Schwab prefers no regulation
By Amy Radon, Staff Attorney
We talk a lot around here about the class action. How it’s a mechanism consumers sometimes need available to them to challenge corporate greed. The same holds true for investors.
Securities brokerage firms have long resisted government regulation of the broker/dealer industry on the ground that self-regulatory organizations, like the Financial Industry Regulatory Authority (FINRA), can promulgate and enforce rules to protect investors. Apparently this system of self-regulation did not suit Charles Schwab, which recently decided to ignore FINRA’s rules that preserve investor class actions in court when it made the decision to scrap class actions altogether. Schwab, it seems, prefers no regulation to self-regulation.
This all began a few years ago. In October 2011, Schwab stuffed a notice into one of its mailings to its 6.8 million existing account holders that amended its investor contracts to ban class actions. Schwab’s decision to ban investor class actions flew largely under the radar at the time because few if any of the broker’s customers were aware of the existence of the notice or the effect it would have on their ability to hold the company accountable for wrongdoing in the future. Investors would soon learn that Schwab had decided to ban class actions in spite of the fact that the company long ago agreed, as a condition of FINRA membership, to abide by FINRA rules that preserve judicial class actions. According to Schwab, the Federal Arbitration Act (FAA) preempts FINRA rules.
It’s unsurprising that Schwab would want to ban class actions. The company had recently spent $320 million to resolve investor claims of state and federal securities law violations, which arose after the Securities and Exchange Commission found that executives at Schwab misled investors about the risks of one of the company’s funds, and committed fraud. But just because a brokerage company wants to avoid accountability for violating laws that protect investors doesn’t mean it should act on that idea, especially when it signed a contract with FINRA promising to follow FINRA’s rules.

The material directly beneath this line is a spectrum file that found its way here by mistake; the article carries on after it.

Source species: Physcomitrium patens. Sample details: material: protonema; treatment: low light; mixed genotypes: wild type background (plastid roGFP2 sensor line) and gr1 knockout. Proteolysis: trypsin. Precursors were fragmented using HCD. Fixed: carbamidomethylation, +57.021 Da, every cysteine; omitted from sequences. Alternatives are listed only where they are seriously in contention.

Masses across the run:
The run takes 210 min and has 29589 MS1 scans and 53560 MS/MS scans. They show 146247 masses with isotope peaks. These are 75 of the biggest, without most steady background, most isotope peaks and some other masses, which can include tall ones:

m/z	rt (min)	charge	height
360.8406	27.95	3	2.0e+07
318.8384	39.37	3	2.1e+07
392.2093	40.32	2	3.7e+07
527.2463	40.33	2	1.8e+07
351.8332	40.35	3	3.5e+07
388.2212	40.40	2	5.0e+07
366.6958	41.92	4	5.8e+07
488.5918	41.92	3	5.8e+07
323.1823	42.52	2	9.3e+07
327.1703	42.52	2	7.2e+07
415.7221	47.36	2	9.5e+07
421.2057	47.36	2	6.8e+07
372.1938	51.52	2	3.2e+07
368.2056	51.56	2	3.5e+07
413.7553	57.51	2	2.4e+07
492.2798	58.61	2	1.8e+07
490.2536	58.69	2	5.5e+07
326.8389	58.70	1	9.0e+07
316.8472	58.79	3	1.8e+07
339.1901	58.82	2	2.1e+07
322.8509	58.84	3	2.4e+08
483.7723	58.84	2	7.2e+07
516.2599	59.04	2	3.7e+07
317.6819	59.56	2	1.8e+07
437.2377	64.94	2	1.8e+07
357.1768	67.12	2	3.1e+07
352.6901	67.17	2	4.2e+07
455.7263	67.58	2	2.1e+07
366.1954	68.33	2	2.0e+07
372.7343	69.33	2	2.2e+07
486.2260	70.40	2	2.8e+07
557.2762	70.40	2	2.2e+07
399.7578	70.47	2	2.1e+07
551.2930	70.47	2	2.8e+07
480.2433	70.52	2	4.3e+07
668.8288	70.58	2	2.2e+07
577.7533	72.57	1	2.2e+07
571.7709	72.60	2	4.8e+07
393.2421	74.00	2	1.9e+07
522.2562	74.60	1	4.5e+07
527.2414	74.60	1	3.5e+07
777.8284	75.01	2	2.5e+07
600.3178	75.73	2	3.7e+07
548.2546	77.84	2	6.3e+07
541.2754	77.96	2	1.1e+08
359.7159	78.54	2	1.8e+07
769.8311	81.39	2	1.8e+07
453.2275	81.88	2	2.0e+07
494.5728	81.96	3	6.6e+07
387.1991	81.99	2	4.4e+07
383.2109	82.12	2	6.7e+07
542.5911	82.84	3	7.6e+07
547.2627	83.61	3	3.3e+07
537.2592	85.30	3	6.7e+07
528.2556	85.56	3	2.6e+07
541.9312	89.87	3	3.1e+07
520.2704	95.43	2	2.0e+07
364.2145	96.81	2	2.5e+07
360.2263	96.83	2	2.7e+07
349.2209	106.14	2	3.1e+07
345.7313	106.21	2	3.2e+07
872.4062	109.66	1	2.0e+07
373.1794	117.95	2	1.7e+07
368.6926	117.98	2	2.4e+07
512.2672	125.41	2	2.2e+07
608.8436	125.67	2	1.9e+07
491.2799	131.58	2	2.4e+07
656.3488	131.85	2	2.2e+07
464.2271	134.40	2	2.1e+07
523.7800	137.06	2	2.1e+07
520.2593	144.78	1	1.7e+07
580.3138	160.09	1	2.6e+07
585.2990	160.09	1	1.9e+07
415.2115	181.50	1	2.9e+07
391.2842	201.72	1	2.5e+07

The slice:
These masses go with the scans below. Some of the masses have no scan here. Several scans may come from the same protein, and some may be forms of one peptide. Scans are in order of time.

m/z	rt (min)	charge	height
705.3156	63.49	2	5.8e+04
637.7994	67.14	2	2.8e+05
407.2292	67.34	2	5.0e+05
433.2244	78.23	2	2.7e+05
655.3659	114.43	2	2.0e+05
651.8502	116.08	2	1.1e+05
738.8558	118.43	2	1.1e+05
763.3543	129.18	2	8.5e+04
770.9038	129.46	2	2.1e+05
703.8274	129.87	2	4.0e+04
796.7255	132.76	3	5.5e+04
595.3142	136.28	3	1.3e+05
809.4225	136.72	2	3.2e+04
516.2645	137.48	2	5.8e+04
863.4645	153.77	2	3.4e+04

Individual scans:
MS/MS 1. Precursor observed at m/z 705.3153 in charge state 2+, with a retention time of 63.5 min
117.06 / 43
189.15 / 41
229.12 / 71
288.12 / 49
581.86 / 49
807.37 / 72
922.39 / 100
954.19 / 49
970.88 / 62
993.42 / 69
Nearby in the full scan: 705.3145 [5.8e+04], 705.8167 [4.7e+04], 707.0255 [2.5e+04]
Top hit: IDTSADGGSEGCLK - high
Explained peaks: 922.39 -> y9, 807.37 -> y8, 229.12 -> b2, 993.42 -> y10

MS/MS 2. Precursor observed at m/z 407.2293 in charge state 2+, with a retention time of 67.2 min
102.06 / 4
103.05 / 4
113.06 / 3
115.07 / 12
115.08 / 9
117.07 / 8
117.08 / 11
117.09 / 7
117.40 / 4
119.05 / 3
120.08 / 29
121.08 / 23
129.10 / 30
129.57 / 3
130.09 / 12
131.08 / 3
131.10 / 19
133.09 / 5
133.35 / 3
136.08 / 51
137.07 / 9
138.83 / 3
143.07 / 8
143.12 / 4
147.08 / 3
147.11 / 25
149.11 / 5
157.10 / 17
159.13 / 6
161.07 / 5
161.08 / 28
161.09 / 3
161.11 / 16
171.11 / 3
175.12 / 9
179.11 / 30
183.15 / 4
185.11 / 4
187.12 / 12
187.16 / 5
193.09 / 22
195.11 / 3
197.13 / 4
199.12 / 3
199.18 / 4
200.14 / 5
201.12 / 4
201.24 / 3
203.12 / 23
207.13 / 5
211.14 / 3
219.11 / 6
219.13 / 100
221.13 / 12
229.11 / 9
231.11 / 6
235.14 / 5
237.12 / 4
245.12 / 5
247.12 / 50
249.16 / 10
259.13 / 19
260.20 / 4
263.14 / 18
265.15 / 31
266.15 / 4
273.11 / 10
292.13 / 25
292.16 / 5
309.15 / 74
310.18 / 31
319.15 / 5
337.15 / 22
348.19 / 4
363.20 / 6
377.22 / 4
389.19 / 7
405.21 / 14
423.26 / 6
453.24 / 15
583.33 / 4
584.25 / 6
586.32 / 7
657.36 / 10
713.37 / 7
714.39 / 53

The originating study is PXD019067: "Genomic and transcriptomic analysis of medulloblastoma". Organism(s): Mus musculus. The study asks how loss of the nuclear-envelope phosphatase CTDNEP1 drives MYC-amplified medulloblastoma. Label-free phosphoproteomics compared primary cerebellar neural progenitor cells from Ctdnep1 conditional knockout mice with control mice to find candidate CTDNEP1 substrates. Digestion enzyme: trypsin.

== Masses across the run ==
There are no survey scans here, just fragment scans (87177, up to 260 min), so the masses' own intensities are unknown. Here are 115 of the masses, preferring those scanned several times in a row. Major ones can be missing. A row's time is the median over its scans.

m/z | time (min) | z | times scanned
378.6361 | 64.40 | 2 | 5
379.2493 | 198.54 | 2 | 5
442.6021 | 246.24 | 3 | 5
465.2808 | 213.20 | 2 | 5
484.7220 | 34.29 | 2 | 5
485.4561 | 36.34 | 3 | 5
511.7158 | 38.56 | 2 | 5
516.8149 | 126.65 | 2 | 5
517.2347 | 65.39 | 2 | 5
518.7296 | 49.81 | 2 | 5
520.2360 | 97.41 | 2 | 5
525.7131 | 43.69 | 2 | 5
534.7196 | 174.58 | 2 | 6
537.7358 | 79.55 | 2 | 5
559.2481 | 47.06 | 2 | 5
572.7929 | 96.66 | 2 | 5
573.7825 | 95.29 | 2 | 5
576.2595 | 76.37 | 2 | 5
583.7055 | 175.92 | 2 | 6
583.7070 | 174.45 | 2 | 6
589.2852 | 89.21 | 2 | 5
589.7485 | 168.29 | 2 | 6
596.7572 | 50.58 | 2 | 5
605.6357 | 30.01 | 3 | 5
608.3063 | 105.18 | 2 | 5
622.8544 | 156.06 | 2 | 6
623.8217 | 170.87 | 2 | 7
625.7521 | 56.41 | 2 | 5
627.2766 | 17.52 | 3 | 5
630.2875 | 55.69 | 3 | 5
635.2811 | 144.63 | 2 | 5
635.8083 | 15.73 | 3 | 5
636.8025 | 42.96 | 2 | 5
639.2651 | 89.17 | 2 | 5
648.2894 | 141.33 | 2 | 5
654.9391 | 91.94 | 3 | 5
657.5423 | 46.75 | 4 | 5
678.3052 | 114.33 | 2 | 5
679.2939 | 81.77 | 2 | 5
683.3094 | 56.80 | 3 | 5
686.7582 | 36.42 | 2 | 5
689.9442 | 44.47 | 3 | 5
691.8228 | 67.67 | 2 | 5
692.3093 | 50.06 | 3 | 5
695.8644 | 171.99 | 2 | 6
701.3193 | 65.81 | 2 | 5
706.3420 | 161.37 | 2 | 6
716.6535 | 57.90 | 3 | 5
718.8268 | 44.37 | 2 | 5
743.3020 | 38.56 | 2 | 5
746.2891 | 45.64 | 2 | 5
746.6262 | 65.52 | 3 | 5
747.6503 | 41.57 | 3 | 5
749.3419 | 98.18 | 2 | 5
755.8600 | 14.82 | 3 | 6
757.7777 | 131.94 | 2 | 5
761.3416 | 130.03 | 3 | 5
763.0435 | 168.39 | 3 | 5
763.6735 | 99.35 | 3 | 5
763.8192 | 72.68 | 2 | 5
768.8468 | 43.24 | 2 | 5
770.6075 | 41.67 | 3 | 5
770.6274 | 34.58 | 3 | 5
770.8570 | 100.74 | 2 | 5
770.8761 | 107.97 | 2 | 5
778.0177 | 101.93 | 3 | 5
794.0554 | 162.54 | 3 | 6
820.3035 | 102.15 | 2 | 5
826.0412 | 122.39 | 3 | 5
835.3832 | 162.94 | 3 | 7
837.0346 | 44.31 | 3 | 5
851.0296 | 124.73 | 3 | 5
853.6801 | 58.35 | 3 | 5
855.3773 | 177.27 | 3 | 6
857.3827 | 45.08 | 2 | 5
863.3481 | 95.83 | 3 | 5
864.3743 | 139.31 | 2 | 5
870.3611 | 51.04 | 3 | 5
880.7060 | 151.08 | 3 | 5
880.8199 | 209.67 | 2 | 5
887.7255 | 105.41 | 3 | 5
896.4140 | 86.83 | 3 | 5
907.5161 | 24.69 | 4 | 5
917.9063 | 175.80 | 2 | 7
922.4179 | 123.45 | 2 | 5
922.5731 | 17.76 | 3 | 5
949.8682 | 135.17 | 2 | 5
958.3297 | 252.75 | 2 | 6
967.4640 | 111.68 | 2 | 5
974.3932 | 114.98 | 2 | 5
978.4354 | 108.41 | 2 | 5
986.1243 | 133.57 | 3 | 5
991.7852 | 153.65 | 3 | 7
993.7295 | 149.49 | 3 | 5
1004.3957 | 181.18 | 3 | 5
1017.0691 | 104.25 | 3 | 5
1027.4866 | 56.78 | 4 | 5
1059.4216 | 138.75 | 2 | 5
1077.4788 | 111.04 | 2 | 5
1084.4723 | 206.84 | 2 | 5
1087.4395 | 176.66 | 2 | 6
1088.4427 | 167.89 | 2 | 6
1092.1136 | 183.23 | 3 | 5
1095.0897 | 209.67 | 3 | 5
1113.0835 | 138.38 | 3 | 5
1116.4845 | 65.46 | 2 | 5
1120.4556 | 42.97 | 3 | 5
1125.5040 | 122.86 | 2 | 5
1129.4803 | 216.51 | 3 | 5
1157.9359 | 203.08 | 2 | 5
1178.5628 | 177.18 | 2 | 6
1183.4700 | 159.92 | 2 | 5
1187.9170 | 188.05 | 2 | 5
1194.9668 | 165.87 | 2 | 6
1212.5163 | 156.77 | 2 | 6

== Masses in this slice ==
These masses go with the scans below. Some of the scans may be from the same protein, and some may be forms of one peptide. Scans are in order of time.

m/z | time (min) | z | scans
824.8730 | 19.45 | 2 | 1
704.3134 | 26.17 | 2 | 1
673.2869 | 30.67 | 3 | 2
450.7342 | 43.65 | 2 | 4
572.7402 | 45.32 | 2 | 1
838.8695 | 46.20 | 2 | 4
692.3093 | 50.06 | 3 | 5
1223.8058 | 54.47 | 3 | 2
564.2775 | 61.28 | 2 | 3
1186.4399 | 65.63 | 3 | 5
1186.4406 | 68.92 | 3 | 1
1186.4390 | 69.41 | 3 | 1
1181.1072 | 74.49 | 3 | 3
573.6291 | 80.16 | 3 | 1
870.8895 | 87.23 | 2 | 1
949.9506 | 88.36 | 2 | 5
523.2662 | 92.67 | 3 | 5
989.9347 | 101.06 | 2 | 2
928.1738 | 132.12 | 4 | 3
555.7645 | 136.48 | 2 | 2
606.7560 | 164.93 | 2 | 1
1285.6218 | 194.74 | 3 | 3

Indeed, no other FINRA member firm has followed Schwab’s lead in banning class actions, and for good reason: if brokerage firms are allowed to ignore FINRA’s rules at their choosing, then investors and government regulators will lose all faith in the industry’s self-regulatory system and its ability to adequately protect investors from broker/dealer misconduct. The last thing that these brokerage firms want is to lose their self-regulatory system because the alternative would be increased government regulation and oversight. Schwab’s short-sighted decision to ban class actions, then, not only harms investors who will have no remedy for claims too small or complex to pursue on an individual basis, but it threatens the continued viability of the self-regulatory system.
All is not lost, however. FINRA’s Department of Enforcement is pursuing an enforcement action against Schwab for violating FINRA’s rules that preserve judicial class actions, and Public Justice, along with the AARP and the National Consumer Law Center, filed an amici brief challenging Schwab’s position. Our brief explains that the FAA simply does not extend to cases — such as this one — involving the right of a self-regulatory organization (like FINRA) to contractually oblige its own members to follow FINRA rules as a condition of FINRA membership. Our brief also explains that, if brokerage firms like Schwab are able to ban class actions, investors will have no remedy for broker fraud unless their claims are economically viable on an individual basis. Many are not.
Also, after we filed our brief, Schwab announced that it is “eliminate[ing] the existing class action lawsuit waiver” for any conduct that occurs on or after May 15, 2013. Even though Schwab is not giving up its fight to ban class actions, perhaps this decision to refrain from enforcing the ban while the issue is pending is Schwab’s way of recognizing that it may have gone too far.
If the self-regulatory system is expected to protect investors, Schwab must not be permitted to exempt itself from one of the most — if not the most — significant mechanisms that FINRA has for holding brokerage firms accountable for misconduct: the judicial class action.